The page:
Across the world, the modern nation-state has paid little attention to indigenous people, and excluded them from the mainstream development process. The state has even deprived indigenous people of their legitimate claims to land, civil rights and legal recognition of their ethnic identity. Life in Peace and Conflict is a collection of nine essays, many of which are empirically grounded, on the conflict and peace-building measures between various indigenous groups and the state in the Chittagong Hill Tracts (CHT) of Bangladesh.
Home to eleven indigenous groups of people collectively known as the Pahari, the CHT lies at the crossroads of South and Southeast Asia, and shares borders with Myanmar and the Indian Northeast. As such, it is geo-politically vital in South Asia. The policies of both the colonial and postcolonial states, which privileged the dominant Bengali community over the Pahari, resulted in violent conflict. After years of armed conflict, a ?peace accord? was officially signed in 1997 between the State and the representatives of indigenous Pahari people. Two decades on, however, peace still eludes the CHT?the region is still apparently militarised, cross-border insurgency continues to haunt Indo-Bangladesh relations, and the influx of Rohingya refugees from Myanmar has complicated an already fraught landscape.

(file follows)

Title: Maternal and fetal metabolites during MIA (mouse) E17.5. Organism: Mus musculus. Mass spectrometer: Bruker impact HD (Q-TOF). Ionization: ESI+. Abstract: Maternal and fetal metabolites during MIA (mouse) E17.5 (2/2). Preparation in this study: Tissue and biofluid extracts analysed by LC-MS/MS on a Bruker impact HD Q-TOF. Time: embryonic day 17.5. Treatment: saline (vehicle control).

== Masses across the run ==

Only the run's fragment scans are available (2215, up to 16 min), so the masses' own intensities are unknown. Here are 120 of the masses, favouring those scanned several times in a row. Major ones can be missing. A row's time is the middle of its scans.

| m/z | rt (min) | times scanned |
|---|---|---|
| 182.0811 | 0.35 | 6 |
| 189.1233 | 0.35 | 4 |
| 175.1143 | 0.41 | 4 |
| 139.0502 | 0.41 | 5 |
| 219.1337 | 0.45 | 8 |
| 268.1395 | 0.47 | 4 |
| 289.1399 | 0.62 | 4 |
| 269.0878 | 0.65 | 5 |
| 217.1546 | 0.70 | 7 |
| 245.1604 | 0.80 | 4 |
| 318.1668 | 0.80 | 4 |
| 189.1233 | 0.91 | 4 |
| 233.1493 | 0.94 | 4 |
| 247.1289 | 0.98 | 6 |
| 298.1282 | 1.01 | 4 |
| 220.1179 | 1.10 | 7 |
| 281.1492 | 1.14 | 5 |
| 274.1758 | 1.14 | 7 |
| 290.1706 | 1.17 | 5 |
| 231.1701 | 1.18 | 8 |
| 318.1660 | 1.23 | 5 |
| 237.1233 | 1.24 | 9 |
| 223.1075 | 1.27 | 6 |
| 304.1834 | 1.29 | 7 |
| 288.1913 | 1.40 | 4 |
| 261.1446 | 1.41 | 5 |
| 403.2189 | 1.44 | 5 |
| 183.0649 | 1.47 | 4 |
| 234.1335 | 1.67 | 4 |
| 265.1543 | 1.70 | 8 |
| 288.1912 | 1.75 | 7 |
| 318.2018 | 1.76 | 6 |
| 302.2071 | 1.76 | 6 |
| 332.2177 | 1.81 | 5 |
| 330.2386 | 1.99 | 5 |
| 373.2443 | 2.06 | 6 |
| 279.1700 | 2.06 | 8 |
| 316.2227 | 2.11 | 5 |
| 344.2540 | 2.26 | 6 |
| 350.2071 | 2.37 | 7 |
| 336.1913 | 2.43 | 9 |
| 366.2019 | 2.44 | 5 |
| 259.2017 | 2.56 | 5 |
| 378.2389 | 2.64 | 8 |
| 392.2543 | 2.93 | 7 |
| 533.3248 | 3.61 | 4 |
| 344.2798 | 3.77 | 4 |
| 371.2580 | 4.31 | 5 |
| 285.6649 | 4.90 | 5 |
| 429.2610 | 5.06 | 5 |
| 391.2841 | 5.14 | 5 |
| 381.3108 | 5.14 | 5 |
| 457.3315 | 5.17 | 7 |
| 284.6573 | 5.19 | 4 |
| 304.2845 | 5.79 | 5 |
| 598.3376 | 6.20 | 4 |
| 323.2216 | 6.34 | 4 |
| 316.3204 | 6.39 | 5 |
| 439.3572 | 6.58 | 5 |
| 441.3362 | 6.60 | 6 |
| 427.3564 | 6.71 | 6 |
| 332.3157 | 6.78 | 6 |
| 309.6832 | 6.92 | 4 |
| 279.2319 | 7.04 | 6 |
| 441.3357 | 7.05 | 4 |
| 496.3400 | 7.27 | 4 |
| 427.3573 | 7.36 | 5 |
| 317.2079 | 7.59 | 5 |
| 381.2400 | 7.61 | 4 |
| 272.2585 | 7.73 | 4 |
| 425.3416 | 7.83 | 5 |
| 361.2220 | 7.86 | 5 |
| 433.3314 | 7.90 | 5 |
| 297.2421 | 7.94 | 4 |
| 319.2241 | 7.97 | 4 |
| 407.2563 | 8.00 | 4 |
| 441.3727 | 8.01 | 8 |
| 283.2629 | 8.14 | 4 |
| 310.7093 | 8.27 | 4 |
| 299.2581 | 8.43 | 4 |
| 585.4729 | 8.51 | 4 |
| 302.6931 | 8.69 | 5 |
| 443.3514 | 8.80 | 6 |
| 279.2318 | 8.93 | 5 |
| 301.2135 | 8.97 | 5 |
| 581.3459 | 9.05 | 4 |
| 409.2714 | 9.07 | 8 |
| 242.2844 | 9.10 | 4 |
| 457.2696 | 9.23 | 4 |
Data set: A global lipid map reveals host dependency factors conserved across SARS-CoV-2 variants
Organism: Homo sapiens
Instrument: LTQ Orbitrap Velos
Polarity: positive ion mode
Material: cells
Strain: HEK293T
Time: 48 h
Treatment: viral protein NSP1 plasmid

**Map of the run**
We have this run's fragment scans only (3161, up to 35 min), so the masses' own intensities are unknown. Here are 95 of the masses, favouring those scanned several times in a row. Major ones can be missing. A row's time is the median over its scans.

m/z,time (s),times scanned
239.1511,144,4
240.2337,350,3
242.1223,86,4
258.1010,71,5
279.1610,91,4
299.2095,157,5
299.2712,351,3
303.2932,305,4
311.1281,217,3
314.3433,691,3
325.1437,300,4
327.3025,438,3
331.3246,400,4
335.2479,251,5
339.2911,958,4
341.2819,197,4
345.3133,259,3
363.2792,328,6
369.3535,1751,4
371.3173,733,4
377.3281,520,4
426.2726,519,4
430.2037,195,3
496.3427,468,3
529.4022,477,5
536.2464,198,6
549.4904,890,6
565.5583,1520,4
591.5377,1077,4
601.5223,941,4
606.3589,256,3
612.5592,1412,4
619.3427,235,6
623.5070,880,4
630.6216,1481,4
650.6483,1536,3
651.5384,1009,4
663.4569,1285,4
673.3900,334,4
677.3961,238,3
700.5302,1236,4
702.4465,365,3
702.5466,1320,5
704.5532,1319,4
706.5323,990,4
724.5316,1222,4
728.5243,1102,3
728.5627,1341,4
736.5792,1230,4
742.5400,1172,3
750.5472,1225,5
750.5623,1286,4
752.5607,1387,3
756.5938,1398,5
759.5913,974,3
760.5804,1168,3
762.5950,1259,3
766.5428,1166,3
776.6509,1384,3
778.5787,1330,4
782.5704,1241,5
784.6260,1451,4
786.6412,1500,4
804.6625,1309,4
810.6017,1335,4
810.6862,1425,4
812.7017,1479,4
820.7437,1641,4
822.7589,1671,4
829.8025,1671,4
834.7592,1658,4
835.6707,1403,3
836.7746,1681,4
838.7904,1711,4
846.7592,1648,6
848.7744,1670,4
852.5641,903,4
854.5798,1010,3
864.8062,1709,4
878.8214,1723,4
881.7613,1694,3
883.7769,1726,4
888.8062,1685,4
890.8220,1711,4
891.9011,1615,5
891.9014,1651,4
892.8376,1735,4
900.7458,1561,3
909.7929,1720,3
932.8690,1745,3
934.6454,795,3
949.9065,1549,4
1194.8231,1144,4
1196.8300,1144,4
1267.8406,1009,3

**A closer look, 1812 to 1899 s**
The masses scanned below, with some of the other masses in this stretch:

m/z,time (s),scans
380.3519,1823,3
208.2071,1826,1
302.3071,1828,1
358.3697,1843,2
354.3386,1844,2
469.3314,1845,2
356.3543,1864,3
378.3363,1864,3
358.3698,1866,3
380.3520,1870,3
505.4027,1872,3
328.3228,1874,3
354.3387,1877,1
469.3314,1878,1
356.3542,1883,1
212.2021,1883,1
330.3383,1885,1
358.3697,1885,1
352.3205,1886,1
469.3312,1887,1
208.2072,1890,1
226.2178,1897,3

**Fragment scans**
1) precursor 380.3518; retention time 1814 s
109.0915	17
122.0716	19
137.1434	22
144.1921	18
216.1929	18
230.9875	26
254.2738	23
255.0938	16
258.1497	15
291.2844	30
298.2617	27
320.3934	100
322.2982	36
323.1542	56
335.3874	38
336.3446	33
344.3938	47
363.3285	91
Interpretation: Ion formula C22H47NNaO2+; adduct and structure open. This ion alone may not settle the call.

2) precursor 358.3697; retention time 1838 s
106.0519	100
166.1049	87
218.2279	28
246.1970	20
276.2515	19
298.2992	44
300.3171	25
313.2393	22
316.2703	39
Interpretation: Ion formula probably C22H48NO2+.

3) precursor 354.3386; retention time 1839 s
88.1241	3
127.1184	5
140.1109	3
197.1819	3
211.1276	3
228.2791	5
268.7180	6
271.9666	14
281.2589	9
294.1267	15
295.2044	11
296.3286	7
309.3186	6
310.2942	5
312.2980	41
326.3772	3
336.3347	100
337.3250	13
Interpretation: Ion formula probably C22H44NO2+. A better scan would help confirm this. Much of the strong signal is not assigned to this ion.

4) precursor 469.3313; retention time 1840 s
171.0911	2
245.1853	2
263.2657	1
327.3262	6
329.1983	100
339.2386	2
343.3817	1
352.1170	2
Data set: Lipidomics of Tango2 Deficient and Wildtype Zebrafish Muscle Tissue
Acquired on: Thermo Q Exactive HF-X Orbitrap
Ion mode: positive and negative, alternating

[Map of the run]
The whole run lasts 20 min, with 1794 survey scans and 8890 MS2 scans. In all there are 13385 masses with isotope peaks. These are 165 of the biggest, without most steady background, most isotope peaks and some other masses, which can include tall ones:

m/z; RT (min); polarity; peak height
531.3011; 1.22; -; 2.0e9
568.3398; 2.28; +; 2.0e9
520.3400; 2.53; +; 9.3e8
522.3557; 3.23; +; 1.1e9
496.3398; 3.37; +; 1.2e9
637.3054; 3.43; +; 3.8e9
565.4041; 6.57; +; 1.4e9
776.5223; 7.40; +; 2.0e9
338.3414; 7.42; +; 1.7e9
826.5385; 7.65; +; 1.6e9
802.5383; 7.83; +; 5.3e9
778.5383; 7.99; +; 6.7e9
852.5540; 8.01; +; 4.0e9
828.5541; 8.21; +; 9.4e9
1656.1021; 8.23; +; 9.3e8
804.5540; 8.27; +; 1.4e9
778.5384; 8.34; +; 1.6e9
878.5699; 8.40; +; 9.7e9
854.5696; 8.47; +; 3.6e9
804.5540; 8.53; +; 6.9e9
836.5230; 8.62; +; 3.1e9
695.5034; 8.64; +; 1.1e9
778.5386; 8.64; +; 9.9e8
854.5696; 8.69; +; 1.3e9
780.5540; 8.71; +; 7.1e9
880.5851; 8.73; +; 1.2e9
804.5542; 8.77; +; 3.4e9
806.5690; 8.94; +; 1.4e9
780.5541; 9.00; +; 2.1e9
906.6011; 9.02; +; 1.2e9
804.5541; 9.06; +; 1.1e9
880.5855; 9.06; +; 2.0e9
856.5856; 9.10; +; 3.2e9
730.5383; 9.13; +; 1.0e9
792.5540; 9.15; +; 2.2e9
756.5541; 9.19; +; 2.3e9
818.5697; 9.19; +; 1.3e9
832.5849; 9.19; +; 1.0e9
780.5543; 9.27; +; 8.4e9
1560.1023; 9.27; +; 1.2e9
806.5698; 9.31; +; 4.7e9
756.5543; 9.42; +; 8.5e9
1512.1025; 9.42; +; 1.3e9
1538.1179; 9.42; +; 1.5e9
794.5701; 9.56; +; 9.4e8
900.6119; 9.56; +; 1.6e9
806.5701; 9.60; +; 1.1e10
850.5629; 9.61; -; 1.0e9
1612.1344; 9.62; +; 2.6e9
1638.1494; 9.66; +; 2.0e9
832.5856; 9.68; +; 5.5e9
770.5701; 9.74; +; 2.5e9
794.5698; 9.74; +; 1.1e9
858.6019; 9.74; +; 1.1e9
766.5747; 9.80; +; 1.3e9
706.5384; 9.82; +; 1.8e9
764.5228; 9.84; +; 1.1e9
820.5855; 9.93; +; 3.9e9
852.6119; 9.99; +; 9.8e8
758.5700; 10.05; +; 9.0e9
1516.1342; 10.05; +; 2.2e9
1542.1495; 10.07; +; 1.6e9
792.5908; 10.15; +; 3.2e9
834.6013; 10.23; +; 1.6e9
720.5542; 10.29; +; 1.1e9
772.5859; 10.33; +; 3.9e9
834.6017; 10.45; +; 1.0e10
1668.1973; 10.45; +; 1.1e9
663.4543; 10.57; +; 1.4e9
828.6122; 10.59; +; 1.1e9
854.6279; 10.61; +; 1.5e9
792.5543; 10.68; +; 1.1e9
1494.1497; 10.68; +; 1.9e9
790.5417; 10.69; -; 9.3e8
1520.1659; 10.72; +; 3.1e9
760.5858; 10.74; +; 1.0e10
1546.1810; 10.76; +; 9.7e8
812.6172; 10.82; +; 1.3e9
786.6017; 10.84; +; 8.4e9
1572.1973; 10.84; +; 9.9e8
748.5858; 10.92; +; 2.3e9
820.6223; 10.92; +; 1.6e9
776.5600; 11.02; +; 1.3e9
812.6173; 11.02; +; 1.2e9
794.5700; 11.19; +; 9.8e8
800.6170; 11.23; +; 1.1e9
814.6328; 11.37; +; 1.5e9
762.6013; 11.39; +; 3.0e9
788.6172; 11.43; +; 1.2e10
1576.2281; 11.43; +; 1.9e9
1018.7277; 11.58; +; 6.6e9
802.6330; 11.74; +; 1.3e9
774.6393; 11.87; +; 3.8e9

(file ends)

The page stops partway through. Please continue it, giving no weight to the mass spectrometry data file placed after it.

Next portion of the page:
While the book discusses the politics of indigeneity, it also documents everyday forms of discrimination and resistance among dispossessed communities, and critiques the ?developmental? efforts of international agencies and NGOs to resolve conflict in an understudied region of the world.